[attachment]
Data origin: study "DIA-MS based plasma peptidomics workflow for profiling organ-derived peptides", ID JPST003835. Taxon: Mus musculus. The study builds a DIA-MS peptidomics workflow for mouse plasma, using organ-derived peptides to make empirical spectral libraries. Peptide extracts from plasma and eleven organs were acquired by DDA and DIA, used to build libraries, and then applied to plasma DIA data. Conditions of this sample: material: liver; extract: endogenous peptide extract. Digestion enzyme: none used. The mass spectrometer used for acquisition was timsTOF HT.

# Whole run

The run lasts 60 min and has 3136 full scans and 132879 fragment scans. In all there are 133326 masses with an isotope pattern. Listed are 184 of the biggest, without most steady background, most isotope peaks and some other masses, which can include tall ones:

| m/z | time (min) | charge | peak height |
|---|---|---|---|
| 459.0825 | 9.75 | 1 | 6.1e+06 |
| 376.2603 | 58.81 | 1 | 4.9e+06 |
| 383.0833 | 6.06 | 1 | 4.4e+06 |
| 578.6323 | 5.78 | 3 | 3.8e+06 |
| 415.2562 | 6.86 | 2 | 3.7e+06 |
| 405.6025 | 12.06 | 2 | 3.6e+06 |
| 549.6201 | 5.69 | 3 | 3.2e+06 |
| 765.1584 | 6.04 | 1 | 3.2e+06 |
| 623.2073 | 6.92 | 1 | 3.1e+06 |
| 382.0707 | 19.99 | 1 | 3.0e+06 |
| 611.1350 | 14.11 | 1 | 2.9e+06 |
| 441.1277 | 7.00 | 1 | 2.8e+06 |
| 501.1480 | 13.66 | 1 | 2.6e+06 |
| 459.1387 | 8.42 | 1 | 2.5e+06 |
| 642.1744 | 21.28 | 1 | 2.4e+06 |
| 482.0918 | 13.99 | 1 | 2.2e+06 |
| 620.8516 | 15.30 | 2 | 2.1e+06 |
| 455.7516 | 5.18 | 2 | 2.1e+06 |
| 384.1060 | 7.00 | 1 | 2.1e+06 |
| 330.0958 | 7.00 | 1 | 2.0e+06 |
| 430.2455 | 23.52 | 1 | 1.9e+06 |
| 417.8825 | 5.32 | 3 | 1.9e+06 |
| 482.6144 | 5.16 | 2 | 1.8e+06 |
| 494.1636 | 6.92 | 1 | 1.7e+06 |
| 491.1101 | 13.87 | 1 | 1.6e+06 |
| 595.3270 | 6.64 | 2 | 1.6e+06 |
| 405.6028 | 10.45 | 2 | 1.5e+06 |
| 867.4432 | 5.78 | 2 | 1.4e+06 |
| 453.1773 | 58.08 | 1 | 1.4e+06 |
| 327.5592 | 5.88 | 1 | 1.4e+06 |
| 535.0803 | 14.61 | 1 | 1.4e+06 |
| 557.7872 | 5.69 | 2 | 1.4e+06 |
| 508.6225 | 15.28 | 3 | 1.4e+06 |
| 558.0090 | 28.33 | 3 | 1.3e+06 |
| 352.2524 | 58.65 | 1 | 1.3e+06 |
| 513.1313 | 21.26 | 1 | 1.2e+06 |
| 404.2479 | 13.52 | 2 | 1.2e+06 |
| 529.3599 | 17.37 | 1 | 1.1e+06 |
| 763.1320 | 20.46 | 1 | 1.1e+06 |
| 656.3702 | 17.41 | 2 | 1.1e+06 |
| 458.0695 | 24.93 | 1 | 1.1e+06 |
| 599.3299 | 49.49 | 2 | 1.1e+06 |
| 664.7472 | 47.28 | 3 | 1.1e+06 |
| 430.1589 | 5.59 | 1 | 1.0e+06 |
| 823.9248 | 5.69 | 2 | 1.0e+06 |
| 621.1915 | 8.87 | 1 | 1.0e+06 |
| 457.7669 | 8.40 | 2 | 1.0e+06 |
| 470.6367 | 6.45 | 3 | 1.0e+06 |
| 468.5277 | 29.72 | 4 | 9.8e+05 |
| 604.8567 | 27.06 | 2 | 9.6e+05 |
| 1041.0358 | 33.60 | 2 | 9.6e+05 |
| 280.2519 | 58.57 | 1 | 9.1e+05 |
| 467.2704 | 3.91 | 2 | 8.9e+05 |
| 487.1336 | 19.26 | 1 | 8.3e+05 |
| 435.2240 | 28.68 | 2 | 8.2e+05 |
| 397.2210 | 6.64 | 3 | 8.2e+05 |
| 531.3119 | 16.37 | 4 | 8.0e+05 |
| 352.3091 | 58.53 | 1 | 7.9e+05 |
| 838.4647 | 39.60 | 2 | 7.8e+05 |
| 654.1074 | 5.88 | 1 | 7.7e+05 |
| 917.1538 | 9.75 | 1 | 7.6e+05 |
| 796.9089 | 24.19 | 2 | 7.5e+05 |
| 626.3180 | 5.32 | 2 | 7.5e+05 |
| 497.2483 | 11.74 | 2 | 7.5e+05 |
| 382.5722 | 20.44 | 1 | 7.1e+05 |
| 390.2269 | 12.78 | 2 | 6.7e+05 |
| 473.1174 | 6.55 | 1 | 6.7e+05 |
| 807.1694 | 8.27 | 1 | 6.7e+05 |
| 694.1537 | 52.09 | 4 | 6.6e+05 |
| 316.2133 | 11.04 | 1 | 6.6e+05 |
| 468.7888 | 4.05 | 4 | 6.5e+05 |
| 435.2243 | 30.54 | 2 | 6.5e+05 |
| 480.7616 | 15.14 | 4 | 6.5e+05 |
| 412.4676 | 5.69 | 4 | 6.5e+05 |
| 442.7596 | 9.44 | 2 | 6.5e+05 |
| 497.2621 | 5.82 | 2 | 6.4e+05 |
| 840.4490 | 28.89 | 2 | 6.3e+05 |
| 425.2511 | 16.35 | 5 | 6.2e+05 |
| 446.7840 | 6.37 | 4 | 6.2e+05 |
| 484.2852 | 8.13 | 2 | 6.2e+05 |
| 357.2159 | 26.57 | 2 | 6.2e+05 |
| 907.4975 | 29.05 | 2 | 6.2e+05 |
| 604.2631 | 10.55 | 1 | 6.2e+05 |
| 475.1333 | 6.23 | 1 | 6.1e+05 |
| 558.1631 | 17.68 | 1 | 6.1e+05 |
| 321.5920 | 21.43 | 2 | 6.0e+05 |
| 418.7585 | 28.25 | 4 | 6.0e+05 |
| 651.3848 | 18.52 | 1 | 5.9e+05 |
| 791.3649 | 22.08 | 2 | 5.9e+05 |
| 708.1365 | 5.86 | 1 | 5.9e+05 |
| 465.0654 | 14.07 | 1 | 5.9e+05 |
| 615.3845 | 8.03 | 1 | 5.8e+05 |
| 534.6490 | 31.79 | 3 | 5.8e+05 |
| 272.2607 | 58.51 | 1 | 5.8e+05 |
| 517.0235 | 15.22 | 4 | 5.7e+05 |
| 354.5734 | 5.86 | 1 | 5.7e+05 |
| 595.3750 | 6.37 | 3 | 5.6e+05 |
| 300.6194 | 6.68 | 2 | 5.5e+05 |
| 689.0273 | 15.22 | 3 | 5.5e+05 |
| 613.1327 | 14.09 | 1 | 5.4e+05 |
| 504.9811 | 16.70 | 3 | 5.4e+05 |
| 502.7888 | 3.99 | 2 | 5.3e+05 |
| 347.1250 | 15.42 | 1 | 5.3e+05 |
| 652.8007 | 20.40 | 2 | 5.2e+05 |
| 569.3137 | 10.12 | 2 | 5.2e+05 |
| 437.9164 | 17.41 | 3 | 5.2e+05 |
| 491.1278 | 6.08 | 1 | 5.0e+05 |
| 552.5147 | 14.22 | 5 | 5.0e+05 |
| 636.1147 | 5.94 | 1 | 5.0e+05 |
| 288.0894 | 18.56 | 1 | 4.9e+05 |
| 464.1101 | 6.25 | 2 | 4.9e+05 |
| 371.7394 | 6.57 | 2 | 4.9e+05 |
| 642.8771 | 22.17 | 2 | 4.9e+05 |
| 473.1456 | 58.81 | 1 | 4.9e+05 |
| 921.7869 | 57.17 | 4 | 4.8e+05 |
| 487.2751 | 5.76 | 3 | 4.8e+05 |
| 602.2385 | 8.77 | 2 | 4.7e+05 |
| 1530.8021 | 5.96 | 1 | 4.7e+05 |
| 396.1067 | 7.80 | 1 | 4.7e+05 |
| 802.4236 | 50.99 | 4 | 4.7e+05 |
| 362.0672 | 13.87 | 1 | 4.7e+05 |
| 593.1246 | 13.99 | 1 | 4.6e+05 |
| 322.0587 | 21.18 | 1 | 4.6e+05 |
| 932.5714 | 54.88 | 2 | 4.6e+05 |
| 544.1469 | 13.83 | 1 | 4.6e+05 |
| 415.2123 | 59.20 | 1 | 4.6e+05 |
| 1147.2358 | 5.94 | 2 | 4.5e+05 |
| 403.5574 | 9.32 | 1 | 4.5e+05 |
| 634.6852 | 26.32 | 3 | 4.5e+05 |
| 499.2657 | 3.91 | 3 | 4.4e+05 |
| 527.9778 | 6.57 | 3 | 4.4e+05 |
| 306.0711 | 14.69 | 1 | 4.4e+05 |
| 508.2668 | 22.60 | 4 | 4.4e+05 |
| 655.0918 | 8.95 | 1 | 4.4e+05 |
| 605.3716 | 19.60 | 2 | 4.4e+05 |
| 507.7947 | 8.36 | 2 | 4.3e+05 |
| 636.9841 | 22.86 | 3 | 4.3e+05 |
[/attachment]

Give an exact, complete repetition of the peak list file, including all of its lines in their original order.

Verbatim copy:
Data origin: study "DIA-MS based plasma peptidomics workflow for profiling organ-derived peptides", ID JPST003835. Taxon: Mus musculus. The study builds a DIA-MS peptidomics workflow for mouse plasma, using organ-derived peptides to make empirical spectral libraries. Peptide extracts from plasma and eleven organs were acquired by DDA and DIA, used to build libraries, and then applied to plasma DIA data. Conditions of this sample: material: liver; extract: endogenous peptide extract. Digestion enzyme: none used. The mass spectrometer used for acquisition was timsTOF HT.

# Whole run

The run lasts 60 min and has 3136 full scans and 132879 fragment scans. In all there are 133326 masses with an isotope pattern. Listed are 184 of the biggest, without most steady background, most isotope peaks and some other masses, which can include tall ones:

| m/z | time (min) | charge | peak height |
|---|---|---|---|
| 459.0825 | 9.75 | 1 | 6.1e+06 |
| 376.2603 | 58.81 | 1 | 4.9e+06 |
| 383.0833 | 6.06 | 1 | 4.4e+06 |
| 578.6323 | 5.78 | 3 | 3.8e+06 |
| 415.2562 | 6.86 | 2 | 3.7e+06 |
| 405.6025 | 12.06 | 2 | 3.6e+06 |
| 549.6201 | 5.69 | 3 | 3.2e+06 |
| 765.1584 | 6.04 | 1 | 3.2e+06 |
| 623.2073 | 6.92 | 1 | 3.1e+06 |
| 382.0707 | 19.99 | 1 | 3.0e+06 |
| 611.1350 | 14.11 | 1 | 2.9e+06 |
| 441.1277 | 7.00 | 1 | 2.8e+06 |
| 501.1480 | 13.66 | 1 | 2.6e+06 |
| 459.1387 | 8.42 | 1 | 2.5e+06 |
| 642.1744 | 21.28 | 1 | 2.4e+06 |
| 482.0918 | 13.99 | 1 | 2.2e+06 |
| 620.8516 | 15.30 | 2 | 2.1e+06 |
| 455.7516 | 5.18 | 2 | 2.1e+06 |
| 384.1060 | 7.00 | 1 | 2.1e+06 |
| 330.0958 | 7.00 | 1 | 2.0e+06 |
| 430.2455 | 23.52 | 1 | 1.9e+06 |
| 417.8825 | 5.32 | 3 | 1.9e+06 |
| 482.6144 | 5.16 | 2 | 1.8e+06 |
| 494.1636 | 6.92 | 1 | 1.7e+06 |
| 491.1101 | 13.87 | 1 | 1.6e+06 |
| 595.3270 | 6.64 | 2 | 1.6e+06 |
| 405.6028 | 10.45 | 2 | 1.5e+06 |
| 867.4432 | 5.78 | 2 | 1.4e+06 |
| 453.1773 | 58.08 | 1 | 1.4e+06 |
| 327.5592 | 5.88 | 1 | 1.4e+06 |
| 535.0803 | 14.61 | 1 | 1.4e+06 |
| 557.7872 | 5.69 | 2 | 1.4e+06 |
| 508.6225 | 15.28 | 3 | 1.4e+06 |
| 558.0090 | 28.33 | 3 | 1.3e+06 |
| 352.2524 | 58.65 | 1 | 1.3e+06 |
| 513.1313 | 21.26 | 1 | 1.2e+06 |
| 404.2479 | 13.52 | 2 | 1.2e+06 |
| 529.3599 | 17.37 | 1 | 1.1e+06 |
| 763.1320 | 20.46 | 1 | 1.1e+06 |
| 656.3702 | 17.41 | 2 | 1.1e+06 |
| 458.0695 | 24.93 | 1 | 1.1e+06 |
| 599.3299 | 49.49 | 2 | 1.1e+06 |
| 664.7472 | 47.28 | 3 | 1.1e+06 |
| 430.1589 | 5.59 | 1 | 1.0e+06 |
| 823.9248 | 5.69 | 2 | 1.0e+06 |
| 621.1915 | 8.87 | 1 | 1.0e+06 |
| 457.7669 | 8.40 | 2 | 1.0e+06 |
| 470.6367 | 6.45 | 3 | 1.0e+06 |
| 468.5277 | 29.72 | 4 | 9.8e+05 |
| 604.8567 | 27.06 | 2 | 9.6e+05 |
| 1041.0358 | 33.60 | 2 | 9.6e+05 |
| 280.2519 | 58.57 | 1 | 9.1e+05 |
| 467.2704 | 3.91 | 2 | 8.9e+05 |
| 487.1336 | 19.26 | 1 | 8.3e+05 |
| 435.2240 | 28.68 | 2 | 8.2e+05 |
| 397.2210 | 6.64 | 3 | 8.2e+05 |
| 531.3119 | 16.37 | 4 | 8.0e+05 |
| 352.3091 | 58.53 | 1 | 7.9e+05 |
| 838.4647 | 39.60 | 2 | 7.8e+05 |
| 654.1074 | 5.88 | 1 | 7.7e+05 |
| 917.1538 | 9.75 | 1 | 7.6e+05 |
| 796.9089 | 24.19 | 2 | 7.5e+05 |
| 626.3180 | 5.32 | 2 | 7.5e+05 |
| 497.2483 | 11.74 | 2 | 7.5e+05 |
| 382.5722 | 20.44 | 1 | 7.1e+05 |
| 390.2269 | 12.78 | 2 | 6.7e+05 |
| 473.1174 | 6.55 | 1 | 6.7e+05 |
| 807.1694 | 8.27 | 1 | 6.7e+05 |
| 694.1537 | 52.09 | 4 | 6.6e+05 |
| 316.2133 | 11.04 | 1 | 6.6e+05 |
| 468.7888 | 4.05 | 4 | 6.5e+05 |
| 435.2243 | 30.54 | 2 | 6.5e+05 |
| 480.7616 | 15.14 | 4 | 6.5e+05 |
| 412.4676 | 5.69 | 4 | 6.5e+05 |
| 442.7596 | 9.44 | 2 | 6.5e+05 |
| 497.2621 | 5.82 | 2 | 6.4e+05 |
| 840.4490 | 28.89 | 2 | 6.3e+05 |
| 425.2511 | 16.35 | 5 | 6.2e+05 |
| 446.7840 | 6.37 | 4 | 6.2e+05 |
| 484.2852 | 8.13 | 2 | 6.2e+05 |
| 357.2159 | 26.57 | 2 | 6.2e+05 |
| 907.4975 | 29.05 | 2 | 6.2e+05 |
| 604.2631 | 10.55 | 1 | 6.2e+05 |
| 475.1333 | 6.23 | 1 | 6.1e+05 |
| 558.1631 | 17.68 | 1 | 6.1e+05 |
| 321.5920 | 21.43 | 2 | 6.0e+05 |
| 418.7585 | 28.25 | 4 | 6.0e+05 |
| 651.3848 | 18.52 | 1 | 5.9e+05 |
| 791.3649 | 22.08 | 2 | 5.9e+05 |
| 708.1365 | 5.86 | 1 | 5.9e+05 |
| 465.0654 | 14.07 | 1 | 5.9e+05 |
| 615.3845 | 8.03 | 1 | 5.8e+05 |
| 534.6490 | 31.79 | 3 | 5.8e+05 |
| 272.2607 | 58.51 | 1 | 5.8e+05 |
| 517.0235 | 15.22 | 4 | 5.7e+05 |
| 354.5734 | 5.86 | 1 | 5.7e+05 |
| 595.3750 | 6.37 | 3 | 5.6e+05 |
| 300.6194 | 6.68 | 2 | 5.5e+05 |
| 689.0273 | 15.22 | 3 | 5.5e+05 |
| 613.1327 | 14.09 | 1 | 5.4e+05 |
| 504.9811 | 16.70 | 3 | 5.4e+05 |
| 502.7888 | 3.99 | 2 | 5.3e+05 |
| 347.1250 | 15.42 | 1 | 5.3e+05 |
| 652.8007 | 20.40 | 2 | 5.2e+05 |
| 569.3137 | 10.12 | 2 | 5.2e+05 |
| 437.9164 | 17.41 | 3 | 5.2e+05 |
| 491.1278 | 6.08 | 1 | 5.0e+05 |
| 552.5147 | 14.22 | 5 | 5.0e+05 |
| 636.1147 | 5.94 | 1 | 5.0e+05 |
| 288.0894 | 18.56 | 1 | 4.9e+05 |
| 464.1101 | 6.25 | 2 | 4.9e+05 |
| 371.7394 | 6.57 | 2 | 4.9e+05 |
| 642.8771 | 22.17 | 2 | 4.9e+05 |
| 473.1456 | 58.81 | 1 | 4.9e+05 |
| 921.7869 | 57.17 | 4 | 4.8e+05 |
| 487.2751 | 5.76 | 3 | 4.8e+05 |
| 602.2385 | 8.77 | 2 | 4.7e+05 |
| 1530.8021 | 5.96 | 1 | 4.7e+05 |
| 396.1067 | 7.80 | 1 | 4.7e+05 |
| 802.4236 | 50.99 | 4 | 4.7e+05 |
| 362.0672 | 13.87 | 1 | 4.7e+05 |
| 593.1246 | 13.99 | 1 | 4.6e+05 |
| 322.0587 | 21.18 | 1 | 4.6e+05 |
| 932.5714 | 54.88 | 2 | 4.6e+05 |
| 544.1469 | 13.83 | 1 | 4.6e+05 |
| 415.2123 | 59.20 | 1 | 4.6e+05 |
| 1147.2358 | 5.94 | 2 | 4.5e+05 |
| 403.5574 | 9.32 | 1 | 4.5e+05 |
| 634.6852 | 26.32 | 3 | 4.5e+05 |
| 499.2657 | 3.91 | 3 | 4.4e+05 |
| 527.9778 | 6.57 | 3 | 4.4e+05 |
| 306.0711 | 14.69 | 1 | 4.4e+05 |
| 508.2668 | 22.60 | 4 | 4.4e+05 |
| 655.0918 | 8.95 | 1 | 4.4e+05 |
| 605.3716 | 19.60 | 2 | 4.4e+05 |
| 507.7947 | 8.36 | 2 | 4.3e+05 |
| 636.9841 | 22.86 | 3 | 4.3e+05 |